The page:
Premier League aims for May 18 training return as club doctors express concerns over Project Restart

The Premier League is targeting a return to training in small groups from May 18, but four club doctors have expressed reservations about the league’s Project Restart proposal.

Project Restart protocols state that all players and staff must be tested twice in one week prior to entering the training ground for small group training and the Premier League is looking to organise their own drive-through testing centres, away from club’s training grounds.

The Premier League presented its proposals to all 20 clubs last week and asked doctors for any concerns and feedback.

  • Venues dilemma for PL as government seeks national ‘lift’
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  • Project Restart: Key PL meeting moved to Monday

Four doctors have since sent in questions which will be answered at the league’s next shareholders meeting on Monday, a day after the UK government gives an update on lockdown restrictions.

The proposals have been drafted by Premier League medical advisor Dr Mark Gillett, following close consultation with other European leagues including La Liga in Spain and Bundesliga in Germany.

Testing will only be done on the understanding it does not compromise the testing of key workers during the coronavirus pandemic and will be paid for by the Premier League and privately sourced, so it does not take any resources from public health needs.

Sky Sports News has been told a number of club doctors were involved in drafting the plan with Dr Gillett, and representatives from all 20 clubs discussed draft medical protocols during a conference call on April 25.

The issue of when football can safely resume has divided the opinion of the game’s most senior medical officers.

Dr Michel D’Hooghe, chairman of FIFA’s medical committee, told Sky Sports News last week: “The world is not ready for competitive football. I hope this can change very quickly. Today you need more patience.”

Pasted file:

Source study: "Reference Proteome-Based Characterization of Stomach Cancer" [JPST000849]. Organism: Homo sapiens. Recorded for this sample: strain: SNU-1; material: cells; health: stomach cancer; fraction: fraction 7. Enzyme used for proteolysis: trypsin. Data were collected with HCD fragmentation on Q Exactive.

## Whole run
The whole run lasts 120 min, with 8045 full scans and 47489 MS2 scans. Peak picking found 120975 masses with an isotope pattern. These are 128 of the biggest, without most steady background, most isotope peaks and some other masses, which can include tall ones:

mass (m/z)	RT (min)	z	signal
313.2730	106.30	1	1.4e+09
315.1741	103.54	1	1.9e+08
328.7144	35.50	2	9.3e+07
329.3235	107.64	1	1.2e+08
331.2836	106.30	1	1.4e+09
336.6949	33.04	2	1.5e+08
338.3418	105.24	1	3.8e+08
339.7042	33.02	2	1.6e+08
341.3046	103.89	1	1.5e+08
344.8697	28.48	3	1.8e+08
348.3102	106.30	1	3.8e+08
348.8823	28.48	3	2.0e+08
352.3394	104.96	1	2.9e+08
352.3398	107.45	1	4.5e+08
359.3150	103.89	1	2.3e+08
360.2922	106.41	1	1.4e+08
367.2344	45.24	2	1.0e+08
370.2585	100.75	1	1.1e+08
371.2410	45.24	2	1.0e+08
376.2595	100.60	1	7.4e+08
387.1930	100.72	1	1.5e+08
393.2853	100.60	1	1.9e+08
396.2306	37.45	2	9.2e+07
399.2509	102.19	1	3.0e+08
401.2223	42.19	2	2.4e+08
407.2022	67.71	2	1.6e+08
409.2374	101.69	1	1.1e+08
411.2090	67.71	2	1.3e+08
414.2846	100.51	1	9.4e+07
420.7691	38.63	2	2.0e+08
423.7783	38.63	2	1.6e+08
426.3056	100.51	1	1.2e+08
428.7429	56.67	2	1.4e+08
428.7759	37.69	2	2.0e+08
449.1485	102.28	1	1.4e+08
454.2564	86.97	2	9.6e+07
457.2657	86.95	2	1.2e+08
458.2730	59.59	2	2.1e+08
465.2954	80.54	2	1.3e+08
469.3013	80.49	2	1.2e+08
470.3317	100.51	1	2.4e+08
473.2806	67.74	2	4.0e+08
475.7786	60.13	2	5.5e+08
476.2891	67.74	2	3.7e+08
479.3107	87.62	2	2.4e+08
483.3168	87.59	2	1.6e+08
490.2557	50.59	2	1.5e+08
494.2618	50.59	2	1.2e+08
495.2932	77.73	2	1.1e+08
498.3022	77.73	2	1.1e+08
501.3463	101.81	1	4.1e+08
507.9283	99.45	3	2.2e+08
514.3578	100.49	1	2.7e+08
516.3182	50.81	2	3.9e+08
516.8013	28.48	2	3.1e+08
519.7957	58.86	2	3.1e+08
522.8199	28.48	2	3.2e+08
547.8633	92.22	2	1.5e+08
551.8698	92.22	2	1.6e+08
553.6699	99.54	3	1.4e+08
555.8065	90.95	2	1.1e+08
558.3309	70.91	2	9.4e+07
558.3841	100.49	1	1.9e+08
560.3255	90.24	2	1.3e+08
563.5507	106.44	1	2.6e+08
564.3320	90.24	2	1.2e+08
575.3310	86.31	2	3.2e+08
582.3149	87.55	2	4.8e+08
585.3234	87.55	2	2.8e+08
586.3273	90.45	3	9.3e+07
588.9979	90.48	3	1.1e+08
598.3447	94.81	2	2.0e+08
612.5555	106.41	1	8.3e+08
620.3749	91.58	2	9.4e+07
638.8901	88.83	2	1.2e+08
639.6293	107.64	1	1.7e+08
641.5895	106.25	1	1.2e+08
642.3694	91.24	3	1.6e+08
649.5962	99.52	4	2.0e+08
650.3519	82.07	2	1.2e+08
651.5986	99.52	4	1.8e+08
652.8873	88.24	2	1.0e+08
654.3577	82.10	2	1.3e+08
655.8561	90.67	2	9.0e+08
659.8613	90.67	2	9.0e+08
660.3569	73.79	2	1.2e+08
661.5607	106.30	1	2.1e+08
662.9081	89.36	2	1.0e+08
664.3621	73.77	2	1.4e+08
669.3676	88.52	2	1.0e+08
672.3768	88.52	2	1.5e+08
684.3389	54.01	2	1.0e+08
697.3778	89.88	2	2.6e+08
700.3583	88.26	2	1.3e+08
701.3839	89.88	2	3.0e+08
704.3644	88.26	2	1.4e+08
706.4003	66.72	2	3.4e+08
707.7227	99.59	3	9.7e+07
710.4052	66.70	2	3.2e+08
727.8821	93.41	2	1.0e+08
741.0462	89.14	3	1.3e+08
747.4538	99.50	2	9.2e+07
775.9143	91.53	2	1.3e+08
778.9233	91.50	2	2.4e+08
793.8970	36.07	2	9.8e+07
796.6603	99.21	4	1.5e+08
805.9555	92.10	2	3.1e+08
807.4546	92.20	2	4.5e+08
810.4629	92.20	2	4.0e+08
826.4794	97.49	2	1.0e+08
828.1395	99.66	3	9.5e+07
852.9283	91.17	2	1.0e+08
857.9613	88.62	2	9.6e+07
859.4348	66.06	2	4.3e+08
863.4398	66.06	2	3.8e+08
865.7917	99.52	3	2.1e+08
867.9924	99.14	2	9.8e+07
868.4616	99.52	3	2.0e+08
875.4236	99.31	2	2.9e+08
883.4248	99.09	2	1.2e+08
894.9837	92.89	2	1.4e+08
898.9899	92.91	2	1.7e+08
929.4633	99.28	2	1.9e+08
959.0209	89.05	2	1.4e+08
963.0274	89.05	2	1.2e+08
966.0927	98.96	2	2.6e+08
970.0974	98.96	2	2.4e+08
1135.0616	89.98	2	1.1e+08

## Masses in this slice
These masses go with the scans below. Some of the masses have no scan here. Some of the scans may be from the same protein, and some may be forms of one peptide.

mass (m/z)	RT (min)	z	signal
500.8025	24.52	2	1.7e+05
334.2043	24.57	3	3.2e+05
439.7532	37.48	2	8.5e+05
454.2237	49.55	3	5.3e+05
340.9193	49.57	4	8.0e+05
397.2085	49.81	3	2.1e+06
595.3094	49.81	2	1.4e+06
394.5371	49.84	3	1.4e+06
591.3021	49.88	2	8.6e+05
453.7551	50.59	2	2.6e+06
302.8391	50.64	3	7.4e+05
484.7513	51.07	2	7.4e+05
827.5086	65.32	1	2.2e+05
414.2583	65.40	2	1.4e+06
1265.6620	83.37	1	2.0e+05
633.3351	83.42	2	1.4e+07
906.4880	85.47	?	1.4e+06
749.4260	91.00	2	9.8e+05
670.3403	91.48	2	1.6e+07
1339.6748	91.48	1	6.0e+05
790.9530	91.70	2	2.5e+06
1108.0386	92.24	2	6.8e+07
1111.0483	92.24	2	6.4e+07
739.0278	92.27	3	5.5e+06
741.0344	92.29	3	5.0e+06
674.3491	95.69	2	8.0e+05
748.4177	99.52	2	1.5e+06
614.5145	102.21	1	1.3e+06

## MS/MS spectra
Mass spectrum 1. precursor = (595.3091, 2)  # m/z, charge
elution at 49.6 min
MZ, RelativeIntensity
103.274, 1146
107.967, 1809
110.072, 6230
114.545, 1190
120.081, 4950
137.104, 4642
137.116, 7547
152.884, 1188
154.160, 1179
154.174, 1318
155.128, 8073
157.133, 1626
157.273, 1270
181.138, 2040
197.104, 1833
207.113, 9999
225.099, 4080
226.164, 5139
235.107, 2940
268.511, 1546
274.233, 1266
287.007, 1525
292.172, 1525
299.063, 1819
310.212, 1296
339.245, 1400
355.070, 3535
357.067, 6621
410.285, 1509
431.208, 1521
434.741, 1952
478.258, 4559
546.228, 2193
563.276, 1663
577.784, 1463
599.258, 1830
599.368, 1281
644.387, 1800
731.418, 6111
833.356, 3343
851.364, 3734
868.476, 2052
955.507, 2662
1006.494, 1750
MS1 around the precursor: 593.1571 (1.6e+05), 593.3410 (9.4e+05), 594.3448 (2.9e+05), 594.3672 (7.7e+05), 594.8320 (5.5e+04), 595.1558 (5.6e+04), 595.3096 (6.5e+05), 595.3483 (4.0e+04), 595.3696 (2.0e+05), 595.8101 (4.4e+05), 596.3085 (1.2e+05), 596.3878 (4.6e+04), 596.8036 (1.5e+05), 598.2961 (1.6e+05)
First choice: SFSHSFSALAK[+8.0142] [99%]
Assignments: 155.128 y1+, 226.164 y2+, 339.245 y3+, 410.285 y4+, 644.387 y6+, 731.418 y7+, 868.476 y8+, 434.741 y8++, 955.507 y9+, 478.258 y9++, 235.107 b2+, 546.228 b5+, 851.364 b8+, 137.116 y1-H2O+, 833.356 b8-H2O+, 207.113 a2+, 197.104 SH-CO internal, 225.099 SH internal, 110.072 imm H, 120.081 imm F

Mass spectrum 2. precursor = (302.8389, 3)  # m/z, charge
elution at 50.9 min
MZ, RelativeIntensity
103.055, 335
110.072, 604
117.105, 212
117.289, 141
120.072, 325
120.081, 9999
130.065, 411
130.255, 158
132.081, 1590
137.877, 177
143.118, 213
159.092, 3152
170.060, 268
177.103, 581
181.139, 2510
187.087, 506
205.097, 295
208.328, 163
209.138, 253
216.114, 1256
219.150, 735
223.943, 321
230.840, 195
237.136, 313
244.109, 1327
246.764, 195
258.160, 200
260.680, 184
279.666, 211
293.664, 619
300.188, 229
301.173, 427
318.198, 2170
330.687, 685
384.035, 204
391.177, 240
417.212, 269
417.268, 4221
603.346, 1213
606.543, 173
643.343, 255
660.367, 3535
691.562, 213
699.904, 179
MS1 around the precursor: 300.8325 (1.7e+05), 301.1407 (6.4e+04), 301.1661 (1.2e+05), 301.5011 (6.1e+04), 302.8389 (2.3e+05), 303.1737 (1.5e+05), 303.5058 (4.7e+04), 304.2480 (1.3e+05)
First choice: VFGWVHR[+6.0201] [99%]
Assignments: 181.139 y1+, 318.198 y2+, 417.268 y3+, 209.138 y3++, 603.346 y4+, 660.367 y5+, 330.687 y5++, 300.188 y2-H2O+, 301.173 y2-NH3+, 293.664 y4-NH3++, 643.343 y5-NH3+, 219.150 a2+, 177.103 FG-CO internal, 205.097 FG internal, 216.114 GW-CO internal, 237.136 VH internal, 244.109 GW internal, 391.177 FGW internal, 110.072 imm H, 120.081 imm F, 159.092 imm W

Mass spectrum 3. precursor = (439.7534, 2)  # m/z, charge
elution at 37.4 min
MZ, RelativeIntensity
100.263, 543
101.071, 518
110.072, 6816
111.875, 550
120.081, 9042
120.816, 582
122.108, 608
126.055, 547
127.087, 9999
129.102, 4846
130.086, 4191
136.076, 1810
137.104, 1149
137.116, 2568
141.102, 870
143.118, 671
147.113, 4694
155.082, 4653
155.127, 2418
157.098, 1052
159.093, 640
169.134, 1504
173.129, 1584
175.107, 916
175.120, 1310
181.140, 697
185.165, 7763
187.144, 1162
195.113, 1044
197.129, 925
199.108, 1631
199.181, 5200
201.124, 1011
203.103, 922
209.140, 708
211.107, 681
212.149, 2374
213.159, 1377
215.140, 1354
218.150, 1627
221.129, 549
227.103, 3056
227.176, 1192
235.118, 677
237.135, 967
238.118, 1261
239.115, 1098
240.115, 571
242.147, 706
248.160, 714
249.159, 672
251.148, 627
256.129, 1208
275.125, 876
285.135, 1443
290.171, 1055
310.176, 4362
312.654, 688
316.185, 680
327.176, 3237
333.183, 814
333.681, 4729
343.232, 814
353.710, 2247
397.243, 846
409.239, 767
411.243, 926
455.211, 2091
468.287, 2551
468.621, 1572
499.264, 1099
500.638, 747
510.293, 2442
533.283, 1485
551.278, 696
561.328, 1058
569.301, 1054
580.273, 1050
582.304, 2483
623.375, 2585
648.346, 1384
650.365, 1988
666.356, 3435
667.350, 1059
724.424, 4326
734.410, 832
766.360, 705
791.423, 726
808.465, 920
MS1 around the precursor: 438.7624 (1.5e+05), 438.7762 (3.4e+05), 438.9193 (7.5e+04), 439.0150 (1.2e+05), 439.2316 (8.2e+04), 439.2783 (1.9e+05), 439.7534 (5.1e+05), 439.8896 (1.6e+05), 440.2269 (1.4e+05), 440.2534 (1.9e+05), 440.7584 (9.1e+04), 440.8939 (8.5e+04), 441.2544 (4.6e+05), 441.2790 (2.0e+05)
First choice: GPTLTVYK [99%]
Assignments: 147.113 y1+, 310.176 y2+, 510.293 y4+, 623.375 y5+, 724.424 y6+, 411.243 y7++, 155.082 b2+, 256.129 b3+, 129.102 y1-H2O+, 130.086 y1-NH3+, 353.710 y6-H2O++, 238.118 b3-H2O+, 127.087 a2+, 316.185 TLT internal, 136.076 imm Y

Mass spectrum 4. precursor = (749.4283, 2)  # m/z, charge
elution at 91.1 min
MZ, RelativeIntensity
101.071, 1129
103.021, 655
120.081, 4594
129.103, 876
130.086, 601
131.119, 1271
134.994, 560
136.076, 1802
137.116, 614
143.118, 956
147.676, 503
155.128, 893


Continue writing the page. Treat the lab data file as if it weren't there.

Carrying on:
D’Hooghe said the present situation was the most “dramatic” since the Second World War and does not personally want football to resume until at least September 1.

Professor Tim Meyer, chairman of UEFA’s medical committee, said: “All football organisations which are planning the restart of their competitions will produce comprehensive dictating sanitary and operational conditions ensuring that the health of those involved in the games is protected and the integrity of public policy is preserved.

“Under these conditions and in full respect of local legislation, it is definitely possible to plan the restart of the competitions suspended during the 2019/20 season.”

Premier League clubs remain committed to finishing the 2019/20 season, but this will only be possible if 8-10 neutral venues are used to play the remaining fixtures.

That is considered the most appropriate number of venues that will be granted safety certificates (Sports Grounds Safety Authority) and police approval.

Carra: Safety is paramount

Jamie Carragher, speaking on The Football Show, said he understood potential fears and insisted robust questions should be asked around player safety.

“Families, children, players, managers are watching the news and seeing the death toll go up. It’s a huge fear for every family up and down the country.

“Footballers are no different; they should rightly ask serious questions about how safe it is to come back. That has to be the most important thing.

“There’s been lots of talk about the financial side and that’s a huge part of it – there are so many businesses around the country who will possibly go out of business unfortunately and we certainly don’t want to see football clubs go the same way – but the most important thing is the safety of everyone involved.”

Graeme Souness added: “The concerns of players, I’d think, would be around other members of their family. You couldn’t force them to play at this time. It’s a difficult one – we’re in uncharted waters – but players will have to trust in their doctors.”

Project Restart: Key PL meeting moved to Monday

Premier League shareholders had planned to meet on Friday after the government update but will now take time to understand the Prime Minister’s latest advisory on lockdown and social distancing ahead of their meeting on Monday.

The new date will give the Premier League and its clubs time to consider government plans more fully. Clubs remain hopeful they will be able to begin training in the third week in May, ahead of a return to match action potentially in the middle of June.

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